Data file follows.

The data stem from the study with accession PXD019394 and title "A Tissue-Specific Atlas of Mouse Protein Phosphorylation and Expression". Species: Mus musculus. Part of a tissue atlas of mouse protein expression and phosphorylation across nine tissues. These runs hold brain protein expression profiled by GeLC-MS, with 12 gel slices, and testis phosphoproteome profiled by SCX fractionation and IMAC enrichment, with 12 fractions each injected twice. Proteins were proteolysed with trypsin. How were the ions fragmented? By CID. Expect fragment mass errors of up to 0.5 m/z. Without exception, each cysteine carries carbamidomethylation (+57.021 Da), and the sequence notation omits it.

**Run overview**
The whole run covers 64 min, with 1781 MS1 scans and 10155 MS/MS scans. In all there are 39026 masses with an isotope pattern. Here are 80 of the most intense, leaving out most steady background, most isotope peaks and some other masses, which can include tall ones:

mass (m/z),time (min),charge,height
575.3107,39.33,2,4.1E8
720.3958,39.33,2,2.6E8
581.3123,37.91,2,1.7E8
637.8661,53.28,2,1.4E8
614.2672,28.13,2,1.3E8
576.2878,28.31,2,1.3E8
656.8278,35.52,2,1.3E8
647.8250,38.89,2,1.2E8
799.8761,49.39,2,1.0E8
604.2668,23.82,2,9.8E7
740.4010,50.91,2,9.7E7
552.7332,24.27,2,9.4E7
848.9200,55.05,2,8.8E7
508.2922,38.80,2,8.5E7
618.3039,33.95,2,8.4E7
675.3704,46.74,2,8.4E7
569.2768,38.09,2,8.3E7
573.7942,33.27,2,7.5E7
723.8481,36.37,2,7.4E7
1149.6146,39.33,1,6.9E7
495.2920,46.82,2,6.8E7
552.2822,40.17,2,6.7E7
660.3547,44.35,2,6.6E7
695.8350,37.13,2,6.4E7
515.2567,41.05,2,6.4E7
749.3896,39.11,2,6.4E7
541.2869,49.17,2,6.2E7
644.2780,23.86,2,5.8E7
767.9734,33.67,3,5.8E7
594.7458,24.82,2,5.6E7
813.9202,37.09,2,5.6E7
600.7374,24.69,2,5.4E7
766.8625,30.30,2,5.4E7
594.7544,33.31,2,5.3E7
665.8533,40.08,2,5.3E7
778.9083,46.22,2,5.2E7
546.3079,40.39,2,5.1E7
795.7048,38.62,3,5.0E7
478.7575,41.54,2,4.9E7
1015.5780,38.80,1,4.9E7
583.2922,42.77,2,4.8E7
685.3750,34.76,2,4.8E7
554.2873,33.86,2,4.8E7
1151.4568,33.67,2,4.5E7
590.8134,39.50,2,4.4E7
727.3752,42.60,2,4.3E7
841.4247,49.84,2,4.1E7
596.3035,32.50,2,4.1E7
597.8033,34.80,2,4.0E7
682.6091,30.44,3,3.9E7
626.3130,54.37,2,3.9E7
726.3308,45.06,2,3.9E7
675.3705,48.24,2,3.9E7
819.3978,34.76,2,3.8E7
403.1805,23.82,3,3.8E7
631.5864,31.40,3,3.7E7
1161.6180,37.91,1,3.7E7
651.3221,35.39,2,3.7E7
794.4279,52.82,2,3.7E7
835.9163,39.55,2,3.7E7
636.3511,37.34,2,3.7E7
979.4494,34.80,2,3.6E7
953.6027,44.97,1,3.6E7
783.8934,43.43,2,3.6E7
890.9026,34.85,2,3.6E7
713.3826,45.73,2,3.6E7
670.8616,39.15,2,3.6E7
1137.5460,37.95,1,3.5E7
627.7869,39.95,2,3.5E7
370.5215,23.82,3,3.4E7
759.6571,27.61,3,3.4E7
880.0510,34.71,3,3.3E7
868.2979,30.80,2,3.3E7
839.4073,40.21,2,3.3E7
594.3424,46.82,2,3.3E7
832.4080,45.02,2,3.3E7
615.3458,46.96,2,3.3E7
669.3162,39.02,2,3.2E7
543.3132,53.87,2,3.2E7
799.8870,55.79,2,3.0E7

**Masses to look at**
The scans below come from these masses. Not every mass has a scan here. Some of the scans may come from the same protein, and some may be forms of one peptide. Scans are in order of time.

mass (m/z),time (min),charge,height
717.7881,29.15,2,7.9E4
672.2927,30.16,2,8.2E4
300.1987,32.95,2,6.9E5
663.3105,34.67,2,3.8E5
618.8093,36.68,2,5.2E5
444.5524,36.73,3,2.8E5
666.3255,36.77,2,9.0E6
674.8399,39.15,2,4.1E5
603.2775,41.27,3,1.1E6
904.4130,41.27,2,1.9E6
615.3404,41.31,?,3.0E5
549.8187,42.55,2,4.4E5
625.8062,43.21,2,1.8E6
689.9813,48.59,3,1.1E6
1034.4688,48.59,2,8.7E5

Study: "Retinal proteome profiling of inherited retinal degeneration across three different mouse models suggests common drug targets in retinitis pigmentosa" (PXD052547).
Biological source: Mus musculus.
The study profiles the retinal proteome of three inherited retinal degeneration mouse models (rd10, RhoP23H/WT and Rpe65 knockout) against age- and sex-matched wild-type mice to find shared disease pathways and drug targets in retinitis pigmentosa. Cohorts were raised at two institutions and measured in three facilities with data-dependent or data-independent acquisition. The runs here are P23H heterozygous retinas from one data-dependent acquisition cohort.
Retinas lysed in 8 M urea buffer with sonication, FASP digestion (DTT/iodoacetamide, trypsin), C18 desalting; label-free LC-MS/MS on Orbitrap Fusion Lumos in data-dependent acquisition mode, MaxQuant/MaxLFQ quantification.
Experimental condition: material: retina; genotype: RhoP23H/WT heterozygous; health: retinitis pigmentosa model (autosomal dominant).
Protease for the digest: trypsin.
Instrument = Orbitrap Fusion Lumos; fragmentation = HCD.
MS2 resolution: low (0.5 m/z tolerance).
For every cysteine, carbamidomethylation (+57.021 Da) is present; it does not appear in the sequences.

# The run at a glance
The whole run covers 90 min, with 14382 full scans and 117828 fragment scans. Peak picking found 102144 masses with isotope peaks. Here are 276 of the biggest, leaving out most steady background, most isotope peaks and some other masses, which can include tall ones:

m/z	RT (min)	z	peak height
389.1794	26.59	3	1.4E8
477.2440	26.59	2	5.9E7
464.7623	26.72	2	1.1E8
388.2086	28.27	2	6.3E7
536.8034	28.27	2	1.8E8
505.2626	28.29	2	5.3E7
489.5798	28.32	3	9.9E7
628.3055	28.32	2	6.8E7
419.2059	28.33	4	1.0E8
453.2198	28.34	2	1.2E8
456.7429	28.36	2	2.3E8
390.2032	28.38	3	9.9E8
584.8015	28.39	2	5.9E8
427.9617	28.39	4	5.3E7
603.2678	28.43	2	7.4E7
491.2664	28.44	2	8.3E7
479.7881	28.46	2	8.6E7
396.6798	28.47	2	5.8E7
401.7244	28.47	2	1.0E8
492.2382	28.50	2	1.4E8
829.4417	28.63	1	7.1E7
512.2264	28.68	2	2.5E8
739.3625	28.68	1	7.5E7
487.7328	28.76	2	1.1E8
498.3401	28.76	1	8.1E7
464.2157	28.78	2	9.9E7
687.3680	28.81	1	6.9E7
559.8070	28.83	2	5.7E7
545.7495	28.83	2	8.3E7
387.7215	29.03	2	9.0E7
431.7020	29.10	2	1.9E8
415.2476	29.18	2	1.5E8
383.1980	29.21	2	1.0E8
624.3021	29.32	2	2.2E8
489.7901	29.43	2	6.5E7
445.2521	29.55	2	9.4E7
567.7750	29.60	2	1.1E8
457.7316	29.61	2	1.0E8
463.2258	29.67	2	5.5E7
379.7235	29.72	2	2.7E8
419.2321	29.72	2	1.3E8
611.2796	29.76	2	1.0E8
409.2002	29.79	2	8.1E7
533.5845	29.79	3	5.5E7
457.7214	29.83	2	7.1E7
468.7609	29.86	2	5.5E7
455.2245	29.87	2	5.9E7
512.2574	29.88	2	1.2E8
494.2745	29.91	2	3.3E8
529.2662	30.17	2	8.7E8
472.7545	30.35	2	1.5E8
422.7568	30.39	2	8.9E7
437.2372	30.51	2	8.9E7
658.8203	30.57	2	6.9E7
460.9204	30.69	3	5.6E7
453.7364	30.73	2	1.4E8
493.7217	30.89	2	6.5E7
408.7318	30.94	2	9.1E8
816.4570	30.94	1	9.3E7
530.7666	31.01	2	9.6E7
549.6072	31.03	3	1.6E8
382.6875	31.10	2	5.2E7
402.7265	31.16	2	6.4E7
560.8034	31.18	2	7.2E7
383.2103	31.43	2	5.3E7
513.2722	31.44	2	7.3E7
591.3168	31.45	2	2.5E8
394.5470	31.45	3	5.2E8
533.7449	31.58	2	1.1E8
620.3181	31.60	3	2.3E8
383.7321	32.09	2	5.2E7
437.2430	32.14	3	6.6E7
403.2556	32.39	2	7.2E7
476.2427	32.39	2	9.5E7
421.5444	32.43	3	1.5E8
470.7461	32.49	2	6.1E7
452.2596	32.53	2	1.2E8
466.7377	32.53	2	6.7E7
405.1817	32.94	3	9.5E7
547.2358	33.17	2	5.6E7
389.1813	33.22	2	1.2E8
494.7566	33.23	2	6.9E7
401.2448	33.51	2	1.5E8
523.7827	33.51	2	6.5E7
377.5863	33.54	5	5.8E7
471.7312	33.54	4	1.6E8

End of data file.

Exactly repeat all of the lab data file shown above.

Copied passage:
The data stem from the study with accession PXD019394 and title "A Tissue-Specific Atlas of Mouse Protein Phosphorylation and Expression". Species: Mus musculus. Part of a tissue atlas of mouse protein expression and phosphorylation across nine tissues. These runs hold brain protein expression profiled by GeLC-MS, with 12 gel slices, and testis phosphoproteome profiled by SCX fractionation and IMAC enrichment, with 12 fractions each injected twice. Proteins were proteolysed with trypsin. How were the ions fragmented? By CID. Expect fragment mass errors of up to 0.5 m/z. Without exception, each cysteine carries carbamidomethylation (+57.021 Da), and the sequence notation omits it.

**Run overview**
The whole run covers 64 min, with 1781 MS1 scans and 10155 MS/MS scans. In all there are 39026 masses with an isotope pattern. Here are 80 of the most intense, leaving out most steady background, most isotope peaks and some other masses, which can include tall ones:

mass (m/z),time (min),charge,height
575.3107,39.33,2,4.1E8
720.3958,39.33,2,2.6E8
581.3123,37.91,2,1.7E8
637.8661,53.28,2,1.4E8
614.2672,28.13,2,1.3E8
576.2878,28.31,2,1.3E8
656.8278,35.52,2,1.3E8
647.8250,38.89,2,1.2E8
799.8761,49.39,2,1.0E8
604.2668,23.82,2,9.8E7
740.4010,50.91,2,9.7E7
552.7332,24.27,2,9.4E7
848.9200,55.05,2,8.8E7
508.2922,38.80,2,8.5E7
618.3039,33.95,2,8.4E7
675.3704,46.74,2,8.4E7
569.2768,38.09,2,8.3E7
573.7942,33.27,2,7.5E7
723.8481,36.37,2,7.4E7
1149.6146,39.33,1,6.9E7
495.2920,46.82,2,6.8E7
552.2822,40.17,2,6.7E7
660.3547,44.35,2,6.6E7
695.8350,37.13,2,6.4E7
515.2567,41.05,2,6.4E7
749.3896,39.11,2,6.4E7
541.2869,49.17,2,6.2E7
644.2780,23.86,2,5.8E7
767.9734,33.67,3,5.8E7
594.7458,24.82,2,5.6E7
813.9202,37.09,2,5.6E7
600.7374,24.69,2,5.4E7
766.8625,30.30,2,5.4E7
594.7544,33.31,2,5.3E7
665.8533,40.08,2,5.3E7
778.9083,46.22,2,5.2E7
546.3079,40.39,2,5.1E7
795.7048,38.62,3,5.0E7
478.7575,41.54,2,4.9E7
1015.5780,38.80,1,4.9E7
583.2922,42.77,2,4.8E7
685.3750,34.76,2,4.8E7
554.2873,33.86,2,4.8E7
1151.4568,33.67,2,4.5E7
590.8134,39.50,2,4.4E7
727.3752,42.60,2,4.3E7
841.4247,49.84,2,4.1E7
596.3035,32.50,2,4.1E7
597.8033,34.80,2,4.0E7
682.6091,30.44,3,3.9E7
626.3130,54.37,2,3.9E7
726.3308,45.06,2,3.9E7
675.3705,48.24,2,3.9E7
819.3978,34.76,2,3.8E7
403.1805,23.82,3,3.8E7
631.5864,31.40,3,3.7E7
1161.6180,37.91,1,3.7E7
651.3221,35.39,2,3.7E7
794.4279,52.82,2,3.7E7
835.9163,39.55,2,3.7E7
636.3511,37.34,2,3.7E7
979.4494,34.80,2,3.6E7
953.6027,44.97,1,3.6E7
783.8934,43.43,2,3.6E7
890.9026,34.85,2,3.6E7
713.3826,45.73,2,3.6E7
670.8616,39.15,2,3.6E7
1137.5460,37.95,1,3.5E7
627.7869,39.95,2,3.5E7
370.5215,23.82,3,3.4E7
759.6571,27.61,3,3.4E7
880.0510,34.71,3,3.3E7
868.2979,30.80,2,3.3E7
839.4073,40.21,2,3.3E7
594.3424,46.82,2,3.3E7
832.4080,45.02,2,3.3E7
615.3458,46.96,2,3.3E7
669.3162,39.02,2,3.2E7
543.3132,53.87,2,3.2E7
799.8870,55.79,2,3.0E7

**Masses to look at**
The scans below come from these masses. Not every mass has a scan here. Some of the scans may come from the same protein, and some may be forms of one peptide. Scans are in order of time.

mass (m/z),time (min),charge,height
717.7881,29.15,2,7.9E4
672.2927,30.16,2,8.2E4
300.1987,32.95,2,6.9E5
663.3105,34.67,2,3.8E5
618.8093,36.68,2,5.2E5
444.5524,36.73,3,2.8E5
666.3255,36.77,2,9.0E6
674.8399,39.15,2,4.1E5
603.2775,41.27,3,1.1E6
904.4130,41.27,2,1.9E6
615.3404,41.31,?,3.0E5
549.8187,42.55,2,4.4E5
625.8062,43.21,2,1.8E6
689.9813,48.59,3,1.1E6
1034.4688,48.59,2,8.7E5

Study: "Retinal proteome profiling of inherited retinal degeneration across three different mouse models suggests common drug targets in retinitis pigmentosa" (PXD052547).
Biological source: Mus musculus.
The study profiles the retinal proteome of three inherited retinal degeneration mouse models (rd10, RhoP23H/WT and Rpe65 knockout) against age- and sex-matched wild-type mice to find shared disease pathways and drug targets in retinitis pigmentosa. Cohorts were raised at two institutions and measured in three facilities with data-dependent or data-independent acquisition. The runs here are P23H heterozygous retinas from one data-dependent acquisition cohort.
Retinas lysed in 8 M urea buffer with sonication, FASP digestion (DTT/iodoacetamide, trypsin), C18 desalting; label-free LC-MS/MS on Orbitrap Fusion Lumos in data-dependent acquisition mode, MaxQuant/MaxLFQ quantification.
Experimental condition: material: retina; genotype: RhoP23H/WT heterozygous; health: retinitis pigmentosa model (autosomal dominant).
Protease for the digest: trypsin.
Instrument = Orbitrap Fusion Lumos; fragmentation = HCD.
MS2 resolution: low (0.5 m/z tolerance).
For every cysteine, carbamidomethylation (+57.021 Da) is present; it does not appear in the sequences.

# The run at a glance
The whole run covers 90 min, with 14382 full scans and 117828 fragment scans. Peak picking found 102144 masses with isotope peaks. Here are 276 of the biggest, leaving out most steady background, most isotope peaks and some other masses, which can include tall ones:

m/z	RT (min)	z	peak height
389.1794	26.59	3	1.4E8
477.2440	26.59	2	5.9E7
464.7623	26.72	2	1.1E8
388.2086	28.27	2	6.3E7
536.8034	28.27	2	1.8E8
505.2626	28.29	2	5.3E7
489.5798	28.32	3	9.9E7
628.3055	28.32	2	6.8E7
419.2059	28.33	4	1.0E8
453.2198	28.34	2	1.2E8
456.7429	28.36	2	2.3E8
390.2032	28.38	3	9.9E8
584.8015	28.39	2	5.9E8
427.9617	28.39	4	5.3E7
603.2678	28.43	2	7.4E7
491.2664	28.44	2	8.3E7
479.7881	28.46	2	8.6E7
396.6798	28.47	2	5.8E7
401.7244	28.47	2	1.0E8
492.2382	28.50	2	1.4E8
829.4417	28.63	1	7.1E7
512.2264	28.68	2	2.5E8
739.3625	28.68	1	7.5E7
487.7328	28.76	2	1.1E8
498.3401	28.76	1	8.1E7
464.2157	28.78	2	9.9E7
687.3680	28.81	1	6.9E7
559.8070	28.83	2	5.7E7
545.7495	28.83	2	8.3E7
387.7215	29.03	2	9.0E7
431.7020	29.10	2	1.9E8
415.2476	29.18	2	1.5E8
383.1980	29.21	2	1.0E8
624.3021	29.32	2	2.2E8
489.7901	29.43	2	6.5E7
445.2521	29.55	2	9.4E7
567.7750	29.60	2	1.1E8
457.7316	29.61	2	1.0E8
463.2258	29.67	2	5.5E7
379.7235	29.72	2	2.7E8
419.2321	29.72	2	1.3E8
611.2796	29.76	2	1.0E8
409.2002	29.79	2	8.1E7
533.5845	29.79	3	5.5E7
457.7214	29.83	2	7.1E7
468.7609	29.86	2	5.5E7
455.2245	29.87	2	5.9E7
512.2574	29.88	2	1.2E8
494.2745	29.91	2	3.3E8
529.2662	30.17	2	8.7E8
472.7545	30.35	2	1.5E8
422.7568	30.39	2	8.9E7
437.2372	30.51	2	8.9E7
658.8203	30.57	2	6.9E7
460.9204	30.69	3	5.6E7
453.7364	30.73	2	1.4E8
493.7217	30.89	2	6.5E7
408.7318	30.94	2	9.1E8
816.4570	30.94	1	9.3E7
530.7666	31.01	2	9.6E7
549.6072	31.03	3	1.6E8
382.6875	31.10	2	5.2E7
402.7265	31.16	2	6.4E7
560.8034	31.18	2	7.2E7
383.2103	31.43	2	5.3E7
513.2722	31.44	2	7.3E7
591.3168	31.45	2	2.5E8
394.5470	31.45	3	5.2E8
533.7449	31.58	2	1.1E8
620.3181	31.60	3	2.3E8
383.7321	32.09	2	5.2E7
437.2430	32.14	3	6.6E7
403.2556	32.39	2	7.2E7
476.2427	32.39	2	9.5E7
421.5444	32.43	3	1.5E8
470.7461	32.49	2	6.1E7
452.2596	32.53	2	1.2E8
466.7377	32.53	2	6.7E7
405.1817	32.94	3	9.5E7
547.2358	33.17	2	5.6E7
389.1813	33.22	2	1.2E8
494.7566	33.23	2	6.9E7
401.2448	33.51	2	1.5E8
523.7827	33.51	2	6.5E7
377.5863	33.54	5	5.8E7
471.7312	33.54	4	1.6E8